Companies are increasing linking executive pay to carbon-reduction goals but are not meeting investor expectations, according to research released Monday by PwC UK and London Business School's Leadership Institute.
The study, Paying for net zero, looked at the largest European companies in the STOXX Europe 50 because Europe has the most developed practice of linking executive pay to ESG practices.
It found that 78% include some measure of carbon targets in executive pay in 2022. Companies paid executives well for having carbon targets, averaging 86% of the maximum pay available, and more than half of them paying 100%.
Yet only 14% of those companies meet investor expectations that climate pay metrics should be significant, measurable and transparent, the report said.
"If it's not done well, there's a risk that the practice just results in more pay not more climate action. Current levels of pay-out don't seem consistent with the slow progress we're making on climate change," Tom Gosling, executive fellow at LBS's Leadership Institute, said in the report's foreword.
The report found a "wide spectrum of approaches" to measuring carbon progress in the context of pay, ranging from a single item on a list of ESG goals, to a separate component on the incentive plan that is directly tied to the company's strategy for addressing climate change.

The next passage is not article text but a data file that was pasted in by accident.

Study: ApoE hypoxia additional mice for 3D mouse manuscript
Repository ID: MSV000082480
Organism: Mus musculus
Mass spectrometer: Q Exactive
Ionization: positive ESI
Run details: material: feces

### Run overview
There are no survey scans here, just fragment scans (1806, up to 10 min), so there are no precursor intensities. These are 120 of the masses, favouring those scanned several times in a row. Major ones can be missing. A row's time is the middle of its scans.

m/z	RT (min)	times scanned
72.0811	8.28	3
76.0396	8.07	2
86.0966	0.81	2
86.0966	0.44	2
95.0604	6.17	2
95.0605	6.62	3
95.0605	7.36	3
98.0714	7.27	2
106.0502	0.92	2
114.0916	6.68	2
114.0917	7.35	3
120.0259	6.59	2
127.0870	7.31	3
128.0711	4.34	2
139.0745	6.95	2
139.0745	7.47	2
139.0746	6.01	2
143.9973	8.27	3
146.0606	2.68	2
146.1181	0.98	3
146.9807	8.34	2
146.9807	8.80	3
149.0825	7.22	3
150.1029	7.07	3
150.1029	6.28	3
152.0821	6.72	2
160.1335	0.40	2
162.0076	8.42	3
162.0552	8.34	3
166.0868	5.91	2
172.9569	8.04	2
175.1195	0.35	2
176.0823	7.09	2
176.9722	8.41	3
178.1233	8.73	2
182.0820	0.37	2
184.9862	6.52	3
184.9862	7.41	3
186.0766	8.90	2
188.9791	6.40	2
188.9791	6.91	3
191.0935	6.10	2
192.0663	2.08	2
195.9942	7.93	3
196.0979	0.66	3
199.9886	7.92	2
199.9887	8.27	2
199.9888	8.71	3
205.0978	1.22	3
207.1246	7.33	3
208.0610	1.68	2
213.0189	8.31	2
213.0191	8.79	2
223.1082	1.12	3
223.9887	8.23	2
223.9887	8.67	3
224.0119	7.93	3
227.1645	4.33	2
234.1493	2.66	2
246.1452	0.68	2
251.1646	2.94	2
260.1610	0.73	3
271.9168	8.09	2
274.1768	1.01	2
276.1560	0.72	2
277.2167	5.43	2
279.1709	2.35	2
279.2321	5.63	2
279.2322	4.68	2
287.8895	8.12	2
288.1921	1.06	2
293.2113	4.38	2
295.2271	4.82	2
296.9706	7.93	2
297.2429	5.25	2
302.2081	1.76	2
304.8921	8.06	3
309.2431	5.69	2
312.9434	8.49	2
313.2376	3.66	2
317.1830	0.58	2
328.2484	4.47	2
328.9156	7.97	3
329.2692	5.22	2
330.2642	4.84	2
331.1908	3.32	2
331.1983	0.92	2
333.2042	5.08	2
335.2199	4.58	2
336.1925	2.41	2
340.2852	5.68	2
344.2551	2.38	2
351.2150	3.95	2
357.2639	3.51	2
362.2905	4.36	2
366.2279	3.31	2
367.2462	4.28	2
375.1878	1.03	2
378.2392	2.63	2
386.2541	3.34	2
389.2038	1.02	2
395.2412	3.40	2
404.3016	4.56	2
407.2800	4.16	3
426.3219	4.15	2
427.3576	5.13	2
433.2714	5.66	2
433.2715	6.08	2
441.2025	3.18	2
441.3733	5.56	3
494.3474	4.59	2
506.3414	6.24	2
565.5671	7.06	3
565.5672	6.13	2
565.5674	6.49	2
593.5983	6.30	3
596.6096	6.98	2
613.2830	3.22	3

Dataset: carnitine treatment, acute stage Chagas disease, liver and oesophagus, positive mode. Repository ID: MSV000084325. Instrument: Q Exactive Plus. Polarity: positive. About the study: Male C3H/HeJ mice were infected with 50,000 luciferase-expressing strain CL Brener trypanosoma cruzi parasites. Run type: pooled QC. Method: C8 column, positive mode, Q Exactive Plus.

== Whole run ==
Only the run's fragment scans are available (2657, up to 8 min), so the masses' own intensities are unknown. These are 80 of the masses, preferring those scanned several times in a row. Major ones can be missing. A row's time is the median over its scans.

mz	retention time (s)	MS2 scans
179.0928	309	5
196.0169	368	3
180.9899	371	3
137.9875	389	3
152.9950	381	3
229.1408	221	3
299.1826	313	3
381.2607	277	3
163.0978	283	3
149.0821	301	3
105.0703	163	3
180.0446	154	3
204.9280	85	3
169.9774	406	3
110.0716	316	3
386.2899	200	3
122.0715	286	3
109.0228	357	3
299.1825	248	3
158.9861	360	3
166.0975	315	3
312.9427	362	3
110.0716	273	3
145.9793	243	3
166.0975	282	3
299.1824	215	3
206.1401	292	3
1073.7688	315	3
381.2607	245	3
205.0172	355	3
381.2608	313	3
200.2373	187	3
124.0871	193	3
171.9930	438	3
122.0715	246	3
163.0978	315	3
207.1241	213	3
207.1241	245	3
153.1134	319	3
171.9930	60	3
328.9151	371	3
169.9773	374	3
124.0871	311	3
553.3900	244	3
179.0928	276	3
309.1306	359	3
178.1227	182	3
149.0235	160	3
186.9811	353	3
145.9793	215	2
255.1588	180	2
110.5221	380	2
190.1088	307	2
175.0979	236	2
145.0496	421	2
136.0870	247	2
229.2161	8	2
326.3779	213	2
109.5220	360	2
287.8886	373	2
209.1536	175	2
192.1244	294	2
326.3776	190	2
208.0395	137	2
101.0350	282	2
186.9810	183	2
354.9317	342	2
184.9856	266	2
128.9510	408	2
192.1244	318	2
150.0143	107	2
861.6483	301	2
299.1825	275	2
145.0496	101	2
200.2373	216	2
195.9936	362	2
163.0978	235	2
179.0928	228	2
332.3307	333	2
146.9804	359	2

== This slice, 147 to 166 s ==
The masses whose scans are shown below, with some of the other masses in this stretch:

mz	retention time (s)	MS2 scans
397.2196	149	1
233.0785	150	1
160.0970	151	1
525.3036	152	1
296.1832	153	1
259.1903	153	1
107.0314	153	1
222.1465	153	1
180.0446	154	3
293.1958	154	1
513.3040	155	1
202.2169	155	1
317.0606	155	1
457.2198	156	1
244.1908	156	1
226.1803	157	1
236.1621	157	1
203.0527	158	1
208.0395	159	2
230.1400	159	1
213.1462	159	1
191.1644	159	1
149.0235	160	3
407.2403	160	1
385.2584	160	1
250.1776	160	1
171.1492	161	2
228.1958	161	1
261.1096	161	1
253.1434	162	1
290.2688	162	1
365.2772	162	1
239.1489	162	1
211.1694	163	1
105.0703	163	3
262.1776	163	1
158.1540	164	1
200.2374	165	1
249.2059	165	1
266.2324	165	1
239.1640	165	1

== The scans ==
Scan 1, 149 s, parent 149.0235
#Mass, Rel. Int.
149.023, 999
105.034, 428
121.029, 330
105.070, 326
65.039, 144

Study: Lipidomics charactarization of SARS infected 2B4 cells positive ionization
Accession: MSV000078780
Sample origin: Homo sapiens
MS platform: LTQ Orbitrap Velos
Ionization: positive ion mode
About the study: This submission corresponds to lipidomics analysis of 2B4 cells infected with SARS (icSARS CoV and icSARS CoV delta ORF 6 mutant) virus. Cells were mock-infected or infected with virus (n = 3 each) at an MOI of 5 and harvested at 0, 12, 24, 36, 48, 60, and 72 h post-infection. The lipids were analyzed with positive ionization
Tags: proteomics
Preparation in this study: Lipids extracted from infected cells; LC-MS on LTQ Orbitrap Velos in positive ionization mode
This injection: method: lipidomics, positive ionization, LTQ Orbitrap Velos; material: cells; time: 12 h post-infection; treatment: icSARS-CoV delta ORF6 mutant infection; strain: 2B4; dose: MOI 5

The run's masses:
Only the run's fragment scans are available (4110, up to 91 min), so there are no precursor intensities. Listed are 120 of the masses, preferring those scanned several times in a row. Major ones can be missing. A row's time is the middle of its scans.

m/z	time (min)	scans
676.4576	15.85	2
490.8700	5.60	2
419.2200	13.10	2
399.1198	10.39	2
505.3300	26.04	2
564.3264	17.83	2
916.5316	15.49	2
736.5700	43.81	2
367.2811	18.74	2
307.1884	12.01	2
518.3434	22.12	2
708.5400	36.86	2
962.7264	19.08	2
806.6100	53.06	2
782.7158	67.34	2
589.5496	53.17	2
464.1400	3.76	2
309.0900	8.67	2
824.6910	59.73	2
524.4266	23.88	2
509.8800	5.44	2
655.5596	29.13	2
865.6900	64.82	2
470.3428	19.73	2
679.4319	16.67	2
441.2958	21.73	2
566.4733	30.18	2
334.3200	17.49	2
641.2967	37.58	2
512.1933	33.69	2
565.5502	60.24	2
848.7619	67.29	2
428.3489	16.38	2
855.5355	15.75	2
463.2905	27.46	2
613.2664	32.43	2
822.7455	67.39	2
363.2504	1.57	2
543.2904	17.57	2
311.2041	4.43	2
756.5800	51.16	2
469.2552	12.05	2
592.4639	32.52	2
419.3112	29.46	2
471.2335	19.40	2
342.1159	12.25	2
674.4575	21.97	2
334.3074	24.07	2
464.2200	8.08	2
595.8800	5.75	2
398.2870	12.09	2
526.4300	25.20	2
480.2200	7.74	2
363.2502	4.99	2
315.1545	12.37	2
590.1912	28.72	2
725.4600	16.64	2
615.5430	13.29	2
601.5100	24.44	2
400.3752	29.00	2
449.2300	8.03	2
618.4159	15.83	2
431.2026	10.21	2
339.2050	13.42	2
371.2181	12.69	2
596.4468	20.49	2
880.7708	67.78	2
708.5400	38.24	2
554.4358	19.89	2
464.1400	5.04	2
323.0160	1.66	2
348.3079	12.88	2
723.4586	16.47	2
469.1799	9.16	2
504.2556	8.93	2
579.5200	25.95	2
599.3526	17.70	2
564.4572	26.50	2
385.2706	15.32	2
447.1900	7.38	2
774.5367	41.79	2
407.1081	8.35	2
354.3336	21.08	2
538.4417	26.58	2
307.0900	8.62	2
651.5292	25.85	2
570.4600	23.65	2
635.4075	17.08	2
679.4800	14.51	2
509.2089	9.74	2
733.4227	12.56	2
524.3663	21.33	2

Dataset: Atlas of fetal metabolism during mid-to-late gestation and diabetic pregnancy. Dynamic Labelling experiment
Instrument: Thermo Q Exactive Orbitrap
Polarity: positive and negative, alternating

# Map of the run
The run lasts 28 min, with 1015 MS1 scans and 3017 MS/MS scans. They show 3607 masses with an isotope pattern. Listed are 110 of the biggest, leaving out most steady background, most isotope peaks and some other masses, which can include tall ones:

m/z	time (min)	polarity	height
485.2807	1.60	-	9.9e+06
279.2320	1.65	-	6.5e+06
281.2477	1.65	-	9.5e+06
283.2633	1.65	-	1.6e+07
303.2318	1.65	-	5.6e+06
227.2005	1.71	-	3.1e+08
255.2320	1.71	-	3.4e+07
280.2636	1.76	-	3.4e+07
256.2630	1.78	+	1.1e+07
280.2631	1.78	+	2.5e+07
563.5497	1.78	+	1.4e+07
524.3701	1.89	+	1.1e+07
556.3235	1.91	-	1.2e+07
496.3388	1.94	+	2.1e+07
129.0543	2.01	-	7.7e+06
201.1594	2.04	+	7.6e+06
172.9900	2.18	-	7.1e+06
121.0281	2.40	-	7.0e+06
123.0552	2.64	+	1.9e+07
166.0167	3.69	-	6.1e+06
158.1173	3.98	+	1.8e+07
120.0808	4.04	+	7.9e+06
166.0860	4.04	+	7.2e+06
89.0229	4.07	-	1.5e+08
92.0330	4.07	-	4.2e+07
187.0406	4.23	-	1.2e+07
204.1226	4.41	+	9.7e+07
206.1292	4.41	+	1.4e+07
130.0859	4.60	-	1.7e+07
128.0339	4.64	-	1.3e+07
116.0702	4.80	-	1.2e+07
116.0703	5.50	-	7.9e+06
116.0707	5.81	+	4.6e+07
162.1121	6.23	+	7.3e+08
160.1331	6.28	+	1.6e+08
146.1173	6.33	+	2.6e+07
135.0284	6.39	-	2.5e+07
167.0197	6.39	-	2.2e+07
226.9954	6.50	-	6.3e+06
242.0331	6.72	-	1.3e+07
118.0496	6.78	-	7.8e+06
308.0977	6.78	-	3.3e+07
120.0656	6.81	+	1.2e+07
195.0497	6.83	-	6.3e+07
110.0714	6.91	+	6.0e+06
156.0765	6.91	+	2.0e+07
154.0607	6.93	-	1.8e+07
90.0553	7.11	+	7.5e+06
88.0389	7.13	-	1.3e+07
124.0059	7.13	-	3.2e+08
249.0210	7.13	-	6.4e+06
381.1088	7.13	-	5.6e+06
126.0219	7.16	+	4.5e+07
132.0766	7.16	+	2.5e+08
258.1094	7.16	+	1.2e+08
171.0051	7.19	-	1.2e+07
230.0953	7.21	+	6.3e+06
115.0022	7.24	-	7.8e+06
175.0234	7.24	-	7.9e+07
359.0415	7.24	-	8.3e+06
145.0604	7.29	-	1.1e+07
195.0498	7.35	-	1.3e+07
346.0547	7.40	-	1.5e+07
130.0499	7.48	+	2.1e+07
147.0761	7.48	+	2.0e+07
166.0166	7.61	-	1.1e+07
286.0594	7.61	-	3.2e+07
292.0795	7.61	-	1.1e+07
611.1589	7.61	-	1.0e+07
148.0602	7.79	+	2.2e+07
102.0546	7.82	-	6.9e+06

The most common problems were a failure to disclose targets transparently and the lack of a clearly explained link to the trajectory of long-term net-zero goals.
Some "easy opportunities to improve" include creating a demonstrable, disclosed link between pay targets and announced carbon targets. That link "often exists but is rarely drawn out in a way that enables investors to compare the consistency of pay goals with stated medium to long-term commitments," the report said.
Investor engagement made a difference, the report found. Bigger carbon emitters were more likely to have carbon measures in executive pay and more likely to score well against investor expectations.
More of the companies engaging with the investor climate group Climate Action 100+ have carbon targets in pay, 71%, compared to 50% without them.
And carbon targets for companies engaged with Climate Action 100+ were weighted more in the bonus. "This suggests that investor engagement on climate is also influencing how companies design their pay plans," the report said.